Always wondered what the nutrition and health benefits of Ogbono are?
In a nutshell, ogbono seeds, also known as dika nut or African mango, are mainly made up of saturated fat with small amounts of carbohydrates and protein. They are rich in calcium, phosphorus, iron and zinc. They are also good sources of antioxidants, including polyphenols, carotenoids and flavonols.
Keep reading to learn more about ogbono.
What is ogbono?
Ogbono, botanically known as Irvingia gabonensis, and African mango, bush mango, or dika nut in English, is a multipurpose fruit native to West and Central Africa.
Ogbono fruits are available from May to September, with peak harvesting in June and July. The fruit is oval-shaped and broad, with a thin skin, fleshy pulp when ripe and a hard, stony nut encasing a soft, oil-rich kernel wrapped inside a brown seed coat.
The kernel, commonly referred to as a seed, is widely eaten and is what we call ogbono or dika nut. These kernels are an essential part of West and Central African diets, providing carbohydrates, fat and protein. They can be eaten raw, roasted, or ground and cooked with meat, vegetables, and spices.
Nutritional Value of Ogbono Seeds
Ogbono is an energy-dense seed, providing 595–729 kcal per 100g portion. It primarily comprises fat (71%), with moderate amounts of protein (~22%) and minimal carbohydrates (~3%). The fats in ogbono are primarily saturated fatty acids (~97%), and the remainder is a combination of monounsaturated and polyunsaturated fatty acids.
Per 100g on average, ogbono seeds contain:
Ogbono seeds are sources of many essential minerals, including calcium (164mg per 100g), phosphorus (202mg per 100g), iron (3.4mg per 100g), copper, and zinc. They are also sources of antioxidants, including flavonoids, carotenoids, and polyphenols.
Health Benefits of Ogbono Seeds
Scientific evidence for the health benefits of ogbono seeds is limited. However, studies in mice show that ogbono may raise the levels of high-density lipoprotein ‘good’ cholesterol. It may also promote weight loss in overweight and obese adults and reduce inflammation. There is currently no evidence to support ogbono’s benefit in promoting fertility.
Where to buy Ogbono
In West Africa, ogbono is available in any local market. In England, ogbono is available from most local ethnic stores. You can also order it online on Amazon.
How to Cook Ogbono soup
Ogbono is extremely viscous/mucilaginous (slimy) when cooked. Its viscosity is from its high-fat content.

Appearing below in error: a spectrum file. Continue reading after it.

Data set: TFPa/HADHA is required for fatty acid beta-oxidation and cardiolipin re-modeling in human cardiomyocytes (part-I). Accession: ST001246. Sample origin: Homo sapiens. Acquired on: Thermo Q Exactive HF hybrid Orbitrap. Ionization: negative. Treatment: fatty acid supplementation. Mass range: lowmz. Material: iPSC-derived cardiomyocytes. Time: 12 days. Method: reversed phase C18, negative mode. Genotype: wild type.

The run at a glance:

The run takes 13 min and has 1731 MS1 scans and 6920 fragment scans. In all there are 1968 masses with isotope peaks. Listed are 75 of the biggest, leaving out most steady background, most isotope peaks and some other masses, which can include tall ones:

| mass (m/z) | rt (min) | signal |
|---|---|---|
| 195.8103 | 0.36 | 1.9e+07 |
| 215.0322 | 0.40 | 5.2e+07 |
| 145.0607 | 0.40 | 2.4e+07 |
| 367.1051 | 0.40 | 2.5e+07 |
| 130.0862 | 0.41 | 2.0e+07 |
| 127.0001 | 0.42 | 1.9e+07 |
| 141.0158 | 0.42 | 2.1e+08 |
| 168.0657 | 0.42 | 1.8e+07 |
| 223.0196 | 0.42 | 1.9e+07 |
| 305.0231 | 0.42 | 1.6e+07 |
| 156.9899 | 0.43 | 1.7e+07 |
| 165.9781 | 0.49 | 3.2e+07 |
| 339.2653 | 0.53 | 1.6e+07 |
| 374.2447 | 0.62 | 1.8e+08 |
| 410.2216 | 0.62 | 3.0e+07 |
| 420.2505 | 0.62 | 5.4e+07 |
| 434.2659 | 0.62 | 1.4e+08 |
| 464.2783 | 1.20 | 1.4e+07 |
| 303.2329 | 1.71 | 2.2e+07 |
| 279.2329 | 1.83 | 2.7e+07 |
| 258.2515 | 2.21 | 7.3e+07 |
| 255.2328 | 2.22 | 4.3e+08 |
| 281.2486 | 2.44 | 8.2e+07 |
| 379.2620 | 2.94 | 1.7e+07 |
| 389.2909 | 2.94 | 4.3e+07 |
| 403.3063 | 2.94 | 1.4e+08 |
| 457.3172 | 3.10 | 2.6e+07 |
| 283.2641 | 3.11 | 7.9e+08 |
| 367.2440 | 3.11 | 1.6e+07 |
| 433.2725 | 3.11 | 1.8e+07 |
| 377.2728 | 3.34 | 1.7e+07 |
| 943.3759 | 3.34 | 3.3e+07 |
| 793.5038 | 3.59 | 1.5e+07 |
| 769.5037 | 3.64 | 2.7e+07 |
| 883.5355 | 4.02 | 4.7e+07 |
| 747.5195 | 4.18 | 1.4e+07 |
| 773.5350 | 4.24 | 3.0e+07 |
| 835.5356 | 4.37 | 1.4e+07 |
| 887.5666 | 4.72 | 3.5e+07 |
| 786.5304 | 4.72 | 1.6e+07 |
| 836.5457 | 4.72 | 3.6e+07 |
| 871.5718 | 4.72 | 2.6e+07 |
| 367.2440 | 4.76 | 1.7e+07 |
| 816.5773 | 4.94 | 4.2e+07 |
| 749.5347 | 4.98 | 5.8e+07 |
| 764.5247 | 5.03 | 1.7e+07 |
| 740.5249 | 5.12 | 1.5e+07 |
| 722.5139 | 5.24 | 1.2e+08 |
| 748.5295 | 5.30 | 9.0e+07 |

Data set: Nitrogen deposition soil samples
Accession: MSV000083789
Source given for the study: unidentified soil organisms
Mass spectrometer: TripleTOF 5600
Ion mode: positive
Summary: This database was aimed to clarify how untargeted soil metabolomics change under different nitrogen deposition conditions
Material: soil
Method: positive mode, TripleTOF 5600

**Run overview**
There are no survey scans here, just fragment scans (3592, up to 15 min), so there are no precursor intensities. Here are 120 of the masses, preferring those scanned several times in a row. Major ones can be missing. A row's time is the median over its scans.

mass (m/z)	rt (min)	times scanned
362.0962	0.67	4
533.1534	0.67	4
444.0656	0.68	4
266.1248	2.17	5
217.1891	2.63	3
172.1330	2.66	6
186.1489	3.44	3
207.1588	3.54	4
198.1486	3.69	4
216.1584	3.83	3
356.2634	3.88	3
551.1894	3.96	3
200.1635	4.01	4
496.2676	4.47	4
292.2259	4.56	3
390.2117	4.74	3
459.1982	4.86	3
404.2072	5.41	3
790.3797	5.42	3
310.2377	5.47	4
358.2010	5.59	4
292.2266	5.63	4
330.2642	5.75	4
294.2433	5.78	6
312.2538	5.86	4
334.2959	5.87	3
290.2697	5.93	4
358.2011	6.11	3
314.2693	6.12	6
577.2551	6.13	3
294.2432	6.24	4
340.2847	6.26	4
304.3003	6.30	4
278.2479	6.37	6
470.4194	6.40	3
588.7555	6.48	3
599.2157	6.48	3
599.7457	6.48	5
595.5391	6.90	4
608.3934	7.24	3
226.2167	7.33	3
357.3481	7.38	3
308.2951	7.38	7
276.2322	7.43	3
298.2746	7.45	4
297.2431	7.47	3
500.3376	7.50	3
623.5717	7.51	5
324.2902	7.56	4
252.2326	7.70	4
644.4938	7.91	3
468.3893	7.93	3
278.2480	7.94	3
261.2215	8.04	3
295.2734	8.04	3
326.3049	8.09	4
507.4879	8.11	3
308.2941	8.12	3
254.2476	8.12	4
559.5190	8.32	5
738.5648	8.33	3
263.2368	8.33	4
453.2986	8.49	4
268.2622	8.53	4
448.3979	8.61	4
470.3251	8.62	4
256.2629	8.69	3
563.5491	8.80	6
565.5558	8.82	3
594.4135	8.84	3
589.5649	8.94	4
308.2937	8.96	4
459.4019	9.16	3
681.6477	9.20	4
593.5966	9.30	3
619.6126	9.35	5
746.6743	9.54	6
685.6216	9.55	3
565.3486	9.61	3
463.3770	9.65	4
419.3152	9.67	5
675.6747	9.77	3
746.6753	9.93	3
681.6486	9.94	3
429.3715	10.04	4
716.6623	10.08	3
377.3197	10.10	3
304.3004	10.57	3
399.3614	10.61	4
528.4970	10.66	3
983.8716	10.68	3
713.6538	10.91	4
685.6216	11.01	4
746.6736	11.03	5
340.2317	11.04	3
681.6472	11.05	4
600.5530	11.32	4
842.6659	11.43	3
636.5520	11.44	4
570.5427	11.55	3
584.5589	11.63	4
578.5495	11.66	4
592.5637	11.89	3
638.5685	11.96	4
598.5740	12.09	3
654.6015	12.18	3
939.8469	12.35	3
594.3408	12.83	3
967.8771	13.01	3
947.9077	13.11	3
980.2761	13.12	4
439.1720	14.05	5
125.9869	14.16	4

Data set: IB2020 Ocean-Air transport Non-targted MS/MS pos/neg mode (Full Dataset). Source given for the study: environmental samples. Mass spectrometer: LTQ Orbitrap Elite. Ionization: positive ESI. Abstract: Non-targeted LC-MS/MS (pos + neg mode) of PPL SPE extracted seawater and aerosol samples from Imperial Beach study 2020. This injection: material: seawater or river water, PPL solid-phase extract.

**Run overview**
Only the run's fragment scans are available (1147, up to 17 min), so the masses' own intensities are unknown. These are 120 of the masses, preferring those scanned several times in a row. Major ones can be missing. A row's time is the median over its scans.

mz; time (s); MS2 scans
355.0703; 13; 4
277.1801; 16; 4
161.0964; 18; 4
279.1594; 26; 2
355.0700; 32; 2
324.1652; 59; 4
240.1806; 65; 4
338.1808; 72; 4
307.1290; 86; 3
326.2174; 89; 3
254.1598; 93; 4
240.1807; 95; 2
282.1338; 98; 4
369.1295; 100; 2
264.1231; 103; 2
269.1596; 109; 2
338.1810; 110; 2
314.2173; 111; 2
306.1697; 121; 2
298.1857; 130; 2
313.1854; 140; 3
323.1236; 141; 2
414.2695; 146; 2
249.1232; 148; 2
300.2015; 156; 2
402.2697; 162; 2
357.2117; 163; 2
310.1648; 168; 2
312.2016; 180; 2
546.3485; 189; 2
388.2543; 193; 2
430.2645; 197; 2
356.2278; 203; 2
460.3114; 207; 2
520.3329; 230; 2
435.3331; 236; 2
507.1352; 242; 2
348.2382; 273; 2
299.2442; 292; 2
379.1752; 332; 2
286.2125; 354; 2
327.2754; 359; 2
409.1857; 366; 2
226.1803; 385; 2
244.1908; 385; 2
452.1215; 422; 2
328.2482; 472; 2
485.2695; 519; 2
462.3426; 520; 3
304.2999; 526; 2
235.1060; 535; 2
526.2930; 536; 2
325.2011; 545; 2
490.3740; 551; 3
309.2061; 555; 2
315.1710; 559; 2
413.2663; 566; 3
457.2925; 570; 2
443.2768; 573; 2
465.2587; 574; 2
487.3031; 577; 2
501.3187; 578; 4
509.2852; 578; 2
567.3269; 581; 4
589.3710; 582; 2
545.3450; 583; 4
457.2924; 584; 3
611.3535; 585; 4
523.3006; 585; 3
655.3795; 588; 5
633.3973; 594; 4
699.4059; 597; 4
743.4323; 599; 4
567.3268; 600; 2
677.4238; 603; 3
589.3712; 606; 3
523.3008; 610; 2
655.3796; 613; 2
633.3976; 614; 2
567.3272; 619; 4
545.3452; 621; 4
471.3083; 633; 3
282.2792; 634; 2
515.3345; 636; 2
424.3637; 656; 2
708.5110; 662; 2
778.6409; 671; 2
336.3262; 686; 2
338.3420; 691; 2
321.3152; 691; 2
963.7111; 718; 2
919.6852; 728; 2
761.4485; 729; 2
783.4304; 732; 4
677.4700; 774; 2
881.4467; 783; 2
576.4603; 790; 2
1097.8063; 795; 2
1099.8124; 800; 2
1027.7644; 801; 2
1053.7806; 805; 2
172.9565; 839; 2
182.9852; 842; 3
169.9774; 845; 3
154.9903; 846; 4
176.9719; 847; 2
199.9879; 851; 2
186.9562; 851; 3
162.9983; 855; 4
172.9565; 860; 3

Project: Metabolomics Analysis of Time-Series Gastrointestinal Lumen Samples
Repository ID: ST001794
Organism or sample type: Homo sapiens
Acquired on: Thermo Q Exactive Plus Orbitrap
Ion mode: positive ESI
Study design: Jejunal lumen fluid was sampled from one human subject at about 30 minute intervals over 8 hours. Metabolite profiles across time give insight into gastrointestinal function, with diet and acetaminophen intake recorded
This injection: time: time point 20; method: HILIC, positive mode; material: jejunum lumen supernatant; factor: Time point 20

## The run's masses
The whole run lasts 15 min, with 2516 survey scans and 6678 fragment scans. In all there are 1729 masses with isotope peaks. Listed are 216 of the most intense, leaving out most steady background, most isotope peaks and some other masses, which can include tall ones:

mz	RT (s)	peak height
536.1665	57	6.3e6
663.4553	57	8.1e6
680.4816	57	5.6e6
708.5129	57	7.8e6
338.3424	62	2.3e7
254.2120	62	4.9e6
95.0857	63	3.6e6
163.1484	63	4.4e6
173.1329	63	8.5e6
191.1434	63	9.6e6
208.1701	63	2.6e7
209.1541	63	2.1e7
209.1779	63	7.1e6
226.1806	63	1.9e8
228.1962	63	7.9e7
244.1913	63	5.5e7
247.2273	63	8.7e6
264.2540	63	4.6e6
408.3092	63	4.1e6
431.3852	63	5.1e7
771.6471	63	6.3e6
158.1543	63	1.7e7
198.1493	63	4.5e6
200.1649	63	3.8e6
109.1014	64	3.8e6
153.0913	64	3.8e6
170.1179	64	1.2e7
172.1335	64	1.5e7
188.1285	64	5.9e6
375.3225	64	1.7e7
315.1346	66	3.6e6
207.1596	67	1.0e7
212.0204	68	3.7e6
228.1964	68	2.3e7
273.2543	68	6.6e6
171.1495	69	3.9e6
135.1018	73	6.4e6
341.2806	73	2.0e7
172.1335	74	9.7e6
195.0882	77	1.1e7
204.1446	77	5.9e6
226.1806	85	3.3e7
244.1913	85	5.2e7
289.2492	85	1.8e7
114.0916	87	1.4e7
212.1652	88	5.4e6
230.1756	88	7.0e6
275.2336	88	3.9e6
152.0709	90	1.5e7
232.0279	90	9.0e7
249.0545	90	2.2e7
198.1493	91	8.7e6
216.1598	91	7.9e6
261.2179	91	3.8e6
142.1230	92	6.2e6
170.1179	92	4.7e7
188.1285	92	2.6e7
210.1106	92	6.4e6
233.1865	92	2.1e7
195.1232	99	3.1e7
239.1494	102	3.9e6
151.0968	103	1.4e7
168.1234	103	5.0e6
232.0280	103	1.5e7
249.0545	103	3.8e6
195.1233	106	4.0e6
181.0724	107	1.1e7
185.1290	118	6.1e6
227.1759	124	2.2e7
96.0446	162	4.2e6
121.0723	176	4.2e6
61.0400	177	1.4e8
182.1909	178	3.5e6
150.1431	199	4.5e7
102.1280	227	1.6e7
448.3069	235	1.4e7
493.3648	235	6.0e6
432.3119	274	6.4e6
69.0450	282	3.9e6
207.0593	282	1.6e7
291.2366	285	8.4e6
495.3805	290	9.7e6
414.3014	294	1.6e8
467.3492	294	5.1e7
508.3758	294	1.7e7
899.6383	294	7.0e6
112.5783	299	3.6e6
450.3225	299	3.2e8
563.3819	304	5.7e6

To cook ogbono soup, put beef into a pot, season with vegetable stock cubes, chopped onions and chilli powder. Allow beef to cook until almost tender, then stir in ground ogbono seeds and a splash of water to loosen the soup. Add leafy greens, ground crayfish and palm oil. Allow to cook on a simmer for around five minutes or until the greens are tender. Take the pot off the heat and enjoy with any cereal dough.
Most ogbono recipes are incredibly high in saturated fat and sodium. You can get a more detailed and healthier recipe for ogbono in my new cookbook: Cook It – The Whole Way.
- Mateus-Reguengo, L., Barbosa-Pereira, L., Rembangouet, W., Bertolino, M., Giordano, M., Rojo-Poveda, O. Zeppa, G. (2020) Food application of Irvingia gabonensis (Abury-Lecomte ex. O’Rorke) Bail., the ‘bush mango’: A review. Critical Reviews in Food Science and Nutrition, 60(14): 2446–2459.
- Onimawo, I.A., Oteno, F., Orokpo, G., and Akubor, P.I. (2003) Physiochemical and nutrient evaluation of African bush mango (Irvingia gabonensis) seeds and pulp. Plant Foods for Human Nutrition, 58: 1–6.
- Stadlmayr, B., Charrondiere, U.R., Eisenwagen, S., Jamnadass, Kehlenbeck, K. (2013) Nutrient composition of selected indigenious fruits from sub-Saharan Africa. Journal of the Science of Food and Agriculture, 93(11): 2627–36.
- Onakpoya, I., Davies, L., Posadzki, P., Ernst, E. (2013) The efficacy of Irvingia gabonensis supplementation in the management of overweight and obesity: a systematic review of randomised controlled trials. Journal of Dietary Supplements, 1: 29–38.
- Ngondi, J.L., Etoundi, B.C., Nyangono, C.B., Mbofung, C.M., Oben, J.E. (2009) IGOB131, a novel seed extract of the West African plant Irvingia gabonensis, significantly reduces body weight and improves metabolic parameters in overweight humans in a randomised, double-blind placebo-controlled investigation. Lipids in Health and Disease, 8:7